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Subject: Re: Pavarotti and reading music
From: [log in to unmask]
Reply-To:[log in to unmask]
Date:Sat, 3 Apr 2010 04:52:29 EDT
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This is slightly off topic, but in the nineteenth century shape note  
singing was very popular in the US, especially in the South. Regular notation  
was used except that each note head had a different shape for each pitch and 
was  designated a solfege name. In addition the singers would move one hand 
up  and down to conduct the sway of the beat.  A publishing company had a  
series of  four part hymns written in this manner. The music was first  sung 
in solfege, then the words were added. One of those hymns can be seen  in the 
movie Cold Mountain. Apparently they discovered that the most  difficult 
obstacle when trying to teach an adult to sight read music  was the spatial 
positioning of the pitches on the staff which is much more  easily absorbed by 
children. They solved the problem by having different  shapes for pitches, 
which were more easily sight read.  This enabled  the whole congregation to 
read four part music, at least for hymns. The scales  were very simple and 
there were no modulations.
John Rahbeck 
 
 
In a message dated 4/3/2010 12:58:00 A.M. Pacific Daylight Time,  
[log in to unmask] writes:

Somebody  says you do not need to study music in order to sing opera and 
takes th
e  example of Luciano Pavarotti who never learned to read music pentagram. 
But  th
is is very incorrect. Pavarotti was a very fine fine musician, so fine  he 
could 
use a different musical notation very personal and had no need to  learn 
another.
Is asbolutely true Pavarotti could not read pentagram music  but is not 
correct t
o consider he did not have at all a musical notation  for his singing. Her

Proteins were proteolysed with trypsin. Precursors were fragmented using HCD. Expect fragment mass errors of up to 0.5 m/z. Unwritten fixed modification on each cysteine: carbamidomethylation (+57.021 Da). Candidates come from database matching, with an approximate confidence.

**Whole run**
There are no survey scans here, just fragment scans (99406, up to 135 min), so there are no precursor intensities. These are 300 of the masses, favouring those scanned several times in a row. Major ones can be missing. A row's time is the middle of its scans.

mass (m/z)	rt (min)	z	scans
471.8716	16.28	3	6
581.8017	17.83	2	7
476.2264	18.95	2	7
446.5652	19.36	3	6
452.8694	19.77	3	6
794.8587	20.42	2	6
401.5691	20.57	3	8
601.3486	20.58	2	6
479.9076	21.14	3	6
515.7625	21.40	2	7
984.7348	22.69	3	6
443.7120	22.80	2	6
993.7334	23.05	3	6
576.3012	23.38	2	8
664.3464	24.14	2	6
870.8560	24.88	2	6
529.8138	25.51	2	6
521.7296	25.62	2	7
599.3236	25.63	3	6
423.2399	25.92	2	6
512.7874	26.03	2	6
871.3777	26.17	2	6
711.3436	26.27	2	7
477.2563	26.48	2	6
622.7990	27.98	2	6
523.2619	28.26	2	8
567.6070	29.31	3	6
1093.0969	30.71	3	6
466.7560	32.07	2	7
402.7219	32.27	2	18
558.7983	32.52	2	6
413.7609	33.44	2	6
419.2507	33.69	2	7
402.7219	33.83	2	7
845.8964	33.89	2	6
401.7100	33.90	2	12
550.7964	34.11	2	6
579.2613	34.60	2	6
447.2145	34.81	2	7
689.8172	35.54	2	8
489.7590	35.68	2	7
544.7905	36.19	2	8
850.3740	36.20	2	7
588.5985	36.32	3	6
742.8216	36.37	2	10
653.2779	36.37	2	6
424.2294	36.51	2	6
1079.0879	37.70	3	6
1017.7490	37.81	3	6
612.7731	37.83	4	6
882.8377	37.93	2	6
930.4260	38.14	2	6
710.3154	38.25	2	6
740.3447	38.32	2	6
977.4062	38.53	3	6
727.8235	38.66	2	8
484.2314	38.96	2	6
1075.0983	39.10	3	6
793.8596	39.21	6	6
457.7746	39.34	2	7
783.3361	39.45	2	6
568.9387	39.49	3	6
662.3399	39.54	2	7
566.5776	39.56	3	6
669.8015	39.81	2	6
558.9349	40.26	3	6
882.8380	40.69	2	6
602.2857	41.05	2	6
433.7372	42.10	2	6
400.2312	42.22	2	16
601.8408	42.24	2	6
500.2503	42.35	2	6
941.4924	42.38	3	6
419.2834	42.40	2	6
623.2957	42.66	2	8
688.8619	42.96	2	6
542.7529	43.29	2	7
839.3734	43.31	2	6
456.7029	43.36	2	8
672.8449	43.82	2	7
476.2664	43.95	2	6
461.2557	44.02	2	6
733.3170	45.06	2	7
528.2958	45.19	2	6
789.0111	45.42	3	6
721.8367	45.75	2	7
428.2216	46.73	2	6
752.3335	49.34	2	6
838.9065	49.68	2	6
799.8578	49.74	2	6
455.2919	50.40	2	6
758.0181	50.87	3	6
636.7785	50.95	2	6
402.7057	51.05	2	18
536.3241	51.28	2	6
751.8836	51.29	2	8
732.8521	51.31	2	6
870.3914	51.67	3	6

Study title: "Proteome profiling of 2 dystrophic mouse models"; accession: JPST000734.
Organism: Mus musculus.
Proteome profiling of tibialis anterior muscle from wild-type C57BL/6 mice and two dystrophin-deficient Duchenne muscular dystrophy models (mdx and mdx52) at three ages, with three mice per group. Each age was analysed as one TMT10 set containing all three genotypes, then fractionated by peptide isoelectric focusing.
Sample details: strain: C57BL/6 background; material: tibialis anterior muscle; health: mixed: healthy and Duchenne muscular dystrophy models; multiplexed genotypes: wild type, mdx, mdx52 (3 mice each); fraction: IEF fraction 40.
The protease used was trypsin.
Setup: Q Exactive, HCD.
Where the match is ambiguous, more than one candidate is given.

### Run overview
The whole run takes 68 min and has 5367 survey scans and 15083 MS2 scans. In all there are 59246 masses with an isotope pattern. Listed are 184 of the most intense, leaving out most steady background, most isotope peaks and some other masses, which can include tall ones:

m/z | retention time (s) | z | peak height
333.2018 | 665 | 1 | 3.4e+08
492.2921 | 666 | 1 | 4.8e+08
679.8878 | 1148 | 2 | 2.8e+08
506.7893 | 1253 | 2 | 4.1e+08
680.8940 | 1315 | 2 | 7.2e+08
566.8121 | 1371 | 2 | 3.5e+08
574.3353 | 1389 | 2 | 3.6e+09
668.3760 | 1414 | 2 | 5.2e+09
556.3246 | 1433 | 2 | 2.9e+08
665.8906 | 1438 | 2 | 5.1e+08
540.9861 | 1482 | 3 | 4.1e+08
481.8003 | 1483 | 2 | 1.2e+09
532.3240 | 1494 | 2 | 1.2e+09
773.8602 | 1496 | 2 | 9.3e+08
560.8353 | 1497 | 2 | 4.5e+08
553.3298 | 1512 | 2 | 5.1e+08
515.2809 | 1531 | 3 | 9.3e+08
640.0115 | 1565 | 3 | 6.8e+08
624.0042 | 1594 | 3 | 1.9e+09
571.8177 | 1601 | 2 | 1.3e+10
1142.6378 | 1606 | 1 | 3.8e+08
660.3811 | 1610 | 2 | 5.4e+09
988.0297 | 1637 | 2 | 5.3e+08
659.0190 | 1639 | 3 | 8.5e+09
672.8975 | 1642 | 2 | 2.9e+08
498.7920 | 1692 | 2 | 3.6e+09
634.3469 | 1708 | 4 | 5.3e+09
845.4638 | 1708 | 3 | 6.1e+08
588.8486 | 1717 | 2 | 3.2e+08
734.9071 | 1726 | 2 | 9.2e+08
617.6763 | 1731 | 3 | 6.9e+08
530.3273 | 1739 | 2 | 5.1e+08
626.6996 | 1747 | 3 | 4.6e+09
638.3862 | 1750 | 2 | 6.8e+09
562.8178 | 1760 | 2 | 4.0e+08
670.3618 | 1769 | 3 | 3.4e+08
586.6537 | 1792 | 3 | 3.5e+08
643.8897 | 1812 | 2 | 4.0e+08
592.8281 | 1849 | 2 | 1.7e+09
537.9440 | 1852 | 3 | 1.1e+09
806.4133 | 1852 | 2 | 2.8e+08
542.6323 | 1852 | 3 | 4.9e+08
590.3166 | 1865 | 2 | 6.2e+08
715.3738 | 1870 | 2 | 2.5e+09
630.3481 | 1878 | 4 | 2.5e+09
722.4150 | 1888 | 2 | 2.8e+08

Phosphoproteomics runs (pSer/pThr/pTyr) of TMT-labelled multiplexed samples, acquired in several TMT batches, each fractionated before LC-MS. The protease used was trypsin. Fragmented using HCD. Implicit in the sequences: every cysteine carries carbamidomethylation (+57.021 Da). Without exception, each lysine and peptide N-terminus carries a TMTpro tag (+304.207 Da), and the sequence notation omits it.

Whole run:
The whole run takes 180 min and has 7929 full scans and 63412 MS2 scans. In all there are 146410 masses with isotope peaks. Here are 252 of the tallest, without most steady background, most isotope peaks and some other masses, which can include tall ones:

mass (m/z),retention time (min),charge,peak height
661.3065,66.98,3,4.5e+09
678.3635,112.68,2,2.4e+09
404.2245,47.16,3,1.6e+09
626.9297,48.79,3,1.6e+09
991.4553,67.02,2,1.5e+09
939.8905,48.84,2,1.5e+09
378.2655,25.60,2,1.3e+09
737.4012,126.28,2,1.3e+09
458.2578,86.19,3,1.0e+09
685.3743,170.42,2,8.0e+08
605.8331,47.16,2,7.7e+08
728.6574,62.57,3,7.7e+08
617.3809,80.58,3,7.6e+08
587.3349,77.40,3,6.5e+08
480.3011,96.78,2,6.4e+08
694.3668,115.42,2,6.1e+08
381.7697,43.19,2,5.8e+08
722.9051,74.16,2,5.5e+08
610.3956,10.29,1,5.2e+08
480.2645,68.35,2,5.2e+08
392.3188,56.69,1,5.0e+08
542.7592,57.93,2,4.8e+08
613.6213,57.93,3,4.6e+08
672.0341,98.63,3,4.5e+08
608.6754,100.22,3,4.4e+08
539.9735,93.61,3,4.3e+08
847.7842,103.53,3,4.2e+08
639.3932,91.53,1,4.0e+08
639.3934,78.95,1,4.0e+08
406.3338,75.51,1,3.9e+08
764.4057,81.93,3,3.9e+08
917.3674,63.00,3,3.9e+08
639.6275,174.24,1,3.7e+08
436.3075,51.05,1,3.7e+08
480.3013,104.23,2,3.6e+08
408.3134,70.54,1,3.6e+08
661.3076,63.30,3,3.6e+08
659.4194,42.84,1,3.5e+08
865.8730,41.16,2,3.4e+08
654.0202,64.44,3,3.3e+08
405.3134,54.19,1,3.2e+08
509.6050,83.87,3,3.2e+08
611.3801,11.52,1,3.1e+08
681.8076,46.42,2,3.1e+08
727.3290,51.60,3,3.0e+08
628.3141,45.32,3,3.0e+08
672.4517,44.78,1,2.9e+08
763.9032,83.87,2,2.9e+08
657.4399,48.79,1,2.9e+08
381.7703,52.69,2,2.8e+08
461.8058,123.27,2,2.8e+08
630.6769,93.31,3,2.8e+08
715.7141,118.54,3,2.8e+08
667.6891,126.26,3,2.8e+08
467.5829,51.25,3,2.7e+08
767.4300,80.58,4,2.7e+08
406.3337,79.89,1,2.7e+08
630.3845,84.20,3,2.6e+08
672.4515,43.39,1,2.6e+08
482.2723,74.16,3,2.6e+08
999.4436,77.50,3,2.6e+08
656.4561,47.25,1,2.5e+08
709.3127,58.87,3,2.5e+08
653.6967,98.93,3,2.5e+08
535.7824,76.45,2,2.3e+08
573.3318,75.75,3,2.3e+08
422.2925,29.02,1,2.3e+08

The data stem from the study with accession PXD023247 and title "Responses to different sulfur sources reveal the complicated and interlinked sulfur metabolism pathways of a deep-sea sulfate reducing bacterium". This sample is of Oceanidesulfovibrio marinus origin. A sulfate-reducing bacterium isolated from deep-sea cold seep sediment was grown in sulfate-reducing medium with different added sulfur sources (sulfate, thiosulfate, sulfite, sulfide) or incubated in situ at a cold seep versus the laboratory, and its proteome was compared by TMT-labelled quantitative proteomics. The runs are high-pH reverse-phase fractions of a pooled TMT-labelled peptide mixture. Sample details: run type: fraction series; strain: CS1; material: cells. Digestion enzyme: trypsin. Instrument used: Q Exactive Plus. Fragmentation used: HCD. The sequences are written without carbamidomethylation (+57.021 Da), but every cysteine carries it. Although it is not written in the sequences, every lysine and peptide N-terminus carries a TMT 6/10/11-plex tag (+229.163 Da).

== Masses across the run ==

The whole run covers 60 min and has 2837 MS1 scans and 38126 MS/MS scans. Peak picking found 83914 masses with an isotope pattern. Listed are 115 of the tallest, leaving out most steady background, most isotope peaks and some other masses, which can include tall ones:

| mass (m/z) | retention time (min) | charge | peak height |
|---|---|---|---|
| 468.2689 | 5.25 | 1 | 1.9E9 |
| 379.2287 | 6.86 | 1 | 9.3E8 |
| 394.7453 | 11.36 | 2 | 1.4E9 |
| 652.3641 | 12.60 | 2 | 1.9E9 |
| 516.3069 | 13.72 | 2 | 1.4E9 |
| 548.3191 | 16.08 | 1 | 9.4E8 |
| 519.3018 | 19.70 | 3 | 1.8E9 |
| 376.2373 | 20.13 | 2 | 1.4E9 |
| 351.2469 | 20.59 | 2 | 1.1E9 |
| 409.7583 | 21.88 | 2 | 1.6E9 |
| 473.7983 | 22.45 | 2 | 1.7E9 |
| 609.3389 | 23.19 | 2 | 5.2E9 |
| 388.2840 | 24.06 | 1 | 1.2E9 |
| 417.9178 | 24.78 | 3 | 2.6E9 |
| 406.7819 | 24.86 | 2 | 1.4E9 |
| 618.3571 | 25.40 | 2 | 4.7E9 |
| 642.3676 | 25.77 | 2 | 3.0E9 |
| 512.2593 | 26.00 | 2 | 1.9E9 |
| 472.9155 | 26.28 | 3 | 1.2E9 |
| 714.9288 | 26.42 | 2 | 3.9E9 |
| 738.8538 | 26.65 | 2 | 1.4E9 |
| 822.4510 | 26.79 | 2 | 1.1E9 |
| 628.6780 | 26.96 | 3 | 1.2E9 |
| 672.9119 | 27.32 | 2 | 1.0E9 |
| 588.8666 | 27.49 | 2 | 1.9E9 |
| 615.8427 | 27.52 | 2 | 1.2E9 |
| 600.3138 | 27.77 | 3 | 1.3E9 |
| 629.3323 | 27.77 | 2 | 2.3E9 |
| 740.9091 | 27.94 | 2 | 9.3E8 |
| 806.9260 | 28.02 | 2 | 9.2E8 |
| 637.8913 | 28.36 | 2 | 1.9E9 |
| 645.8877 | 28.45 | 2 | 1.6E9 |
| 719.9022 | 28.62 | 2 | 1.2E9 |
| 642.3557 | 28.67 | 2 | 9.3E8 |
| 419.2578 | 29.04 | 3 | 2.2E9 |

used a
musical notation useful to his work. He wrote  the words he had to sing in 
a big
notebook whit a notation associated to  colors and other signs for the 
highness 
and duration of the sound.   Original and a bit primitive may be, but it 
worked !
The result can be  heard in hundreds of performances during his career !  
He is 
often  more in tune than Domingo who is musical director ! In fact the 
modern  mus
ical notation started with Zarlino 's pentagram. For centuries singers  
used to s
ing using others notations very similar to Pavarotti's (inculding  the use 
of col
ors).  In fact the musical notation is fondamental for  composers of course 
and i
nstrumentis that read while they play. But for an  opera  singer that acts 
on the
stage and has to know the line by heart  the knowledge of reading music is 
impor
tant only on the preliminary phase.  He has definitely to put the music in 
his he
ad ! With a great memory, a  good ear, a natural musical instict and of 
course wi
th a good musical  teacher at the piano,  a singer can learn the part in an 
alter
native  way of  the official pentagram line.  But please stop writing  
Pavarotti d
id not use musical notation beacause is not correct. He had his  own.
Marco  Daverio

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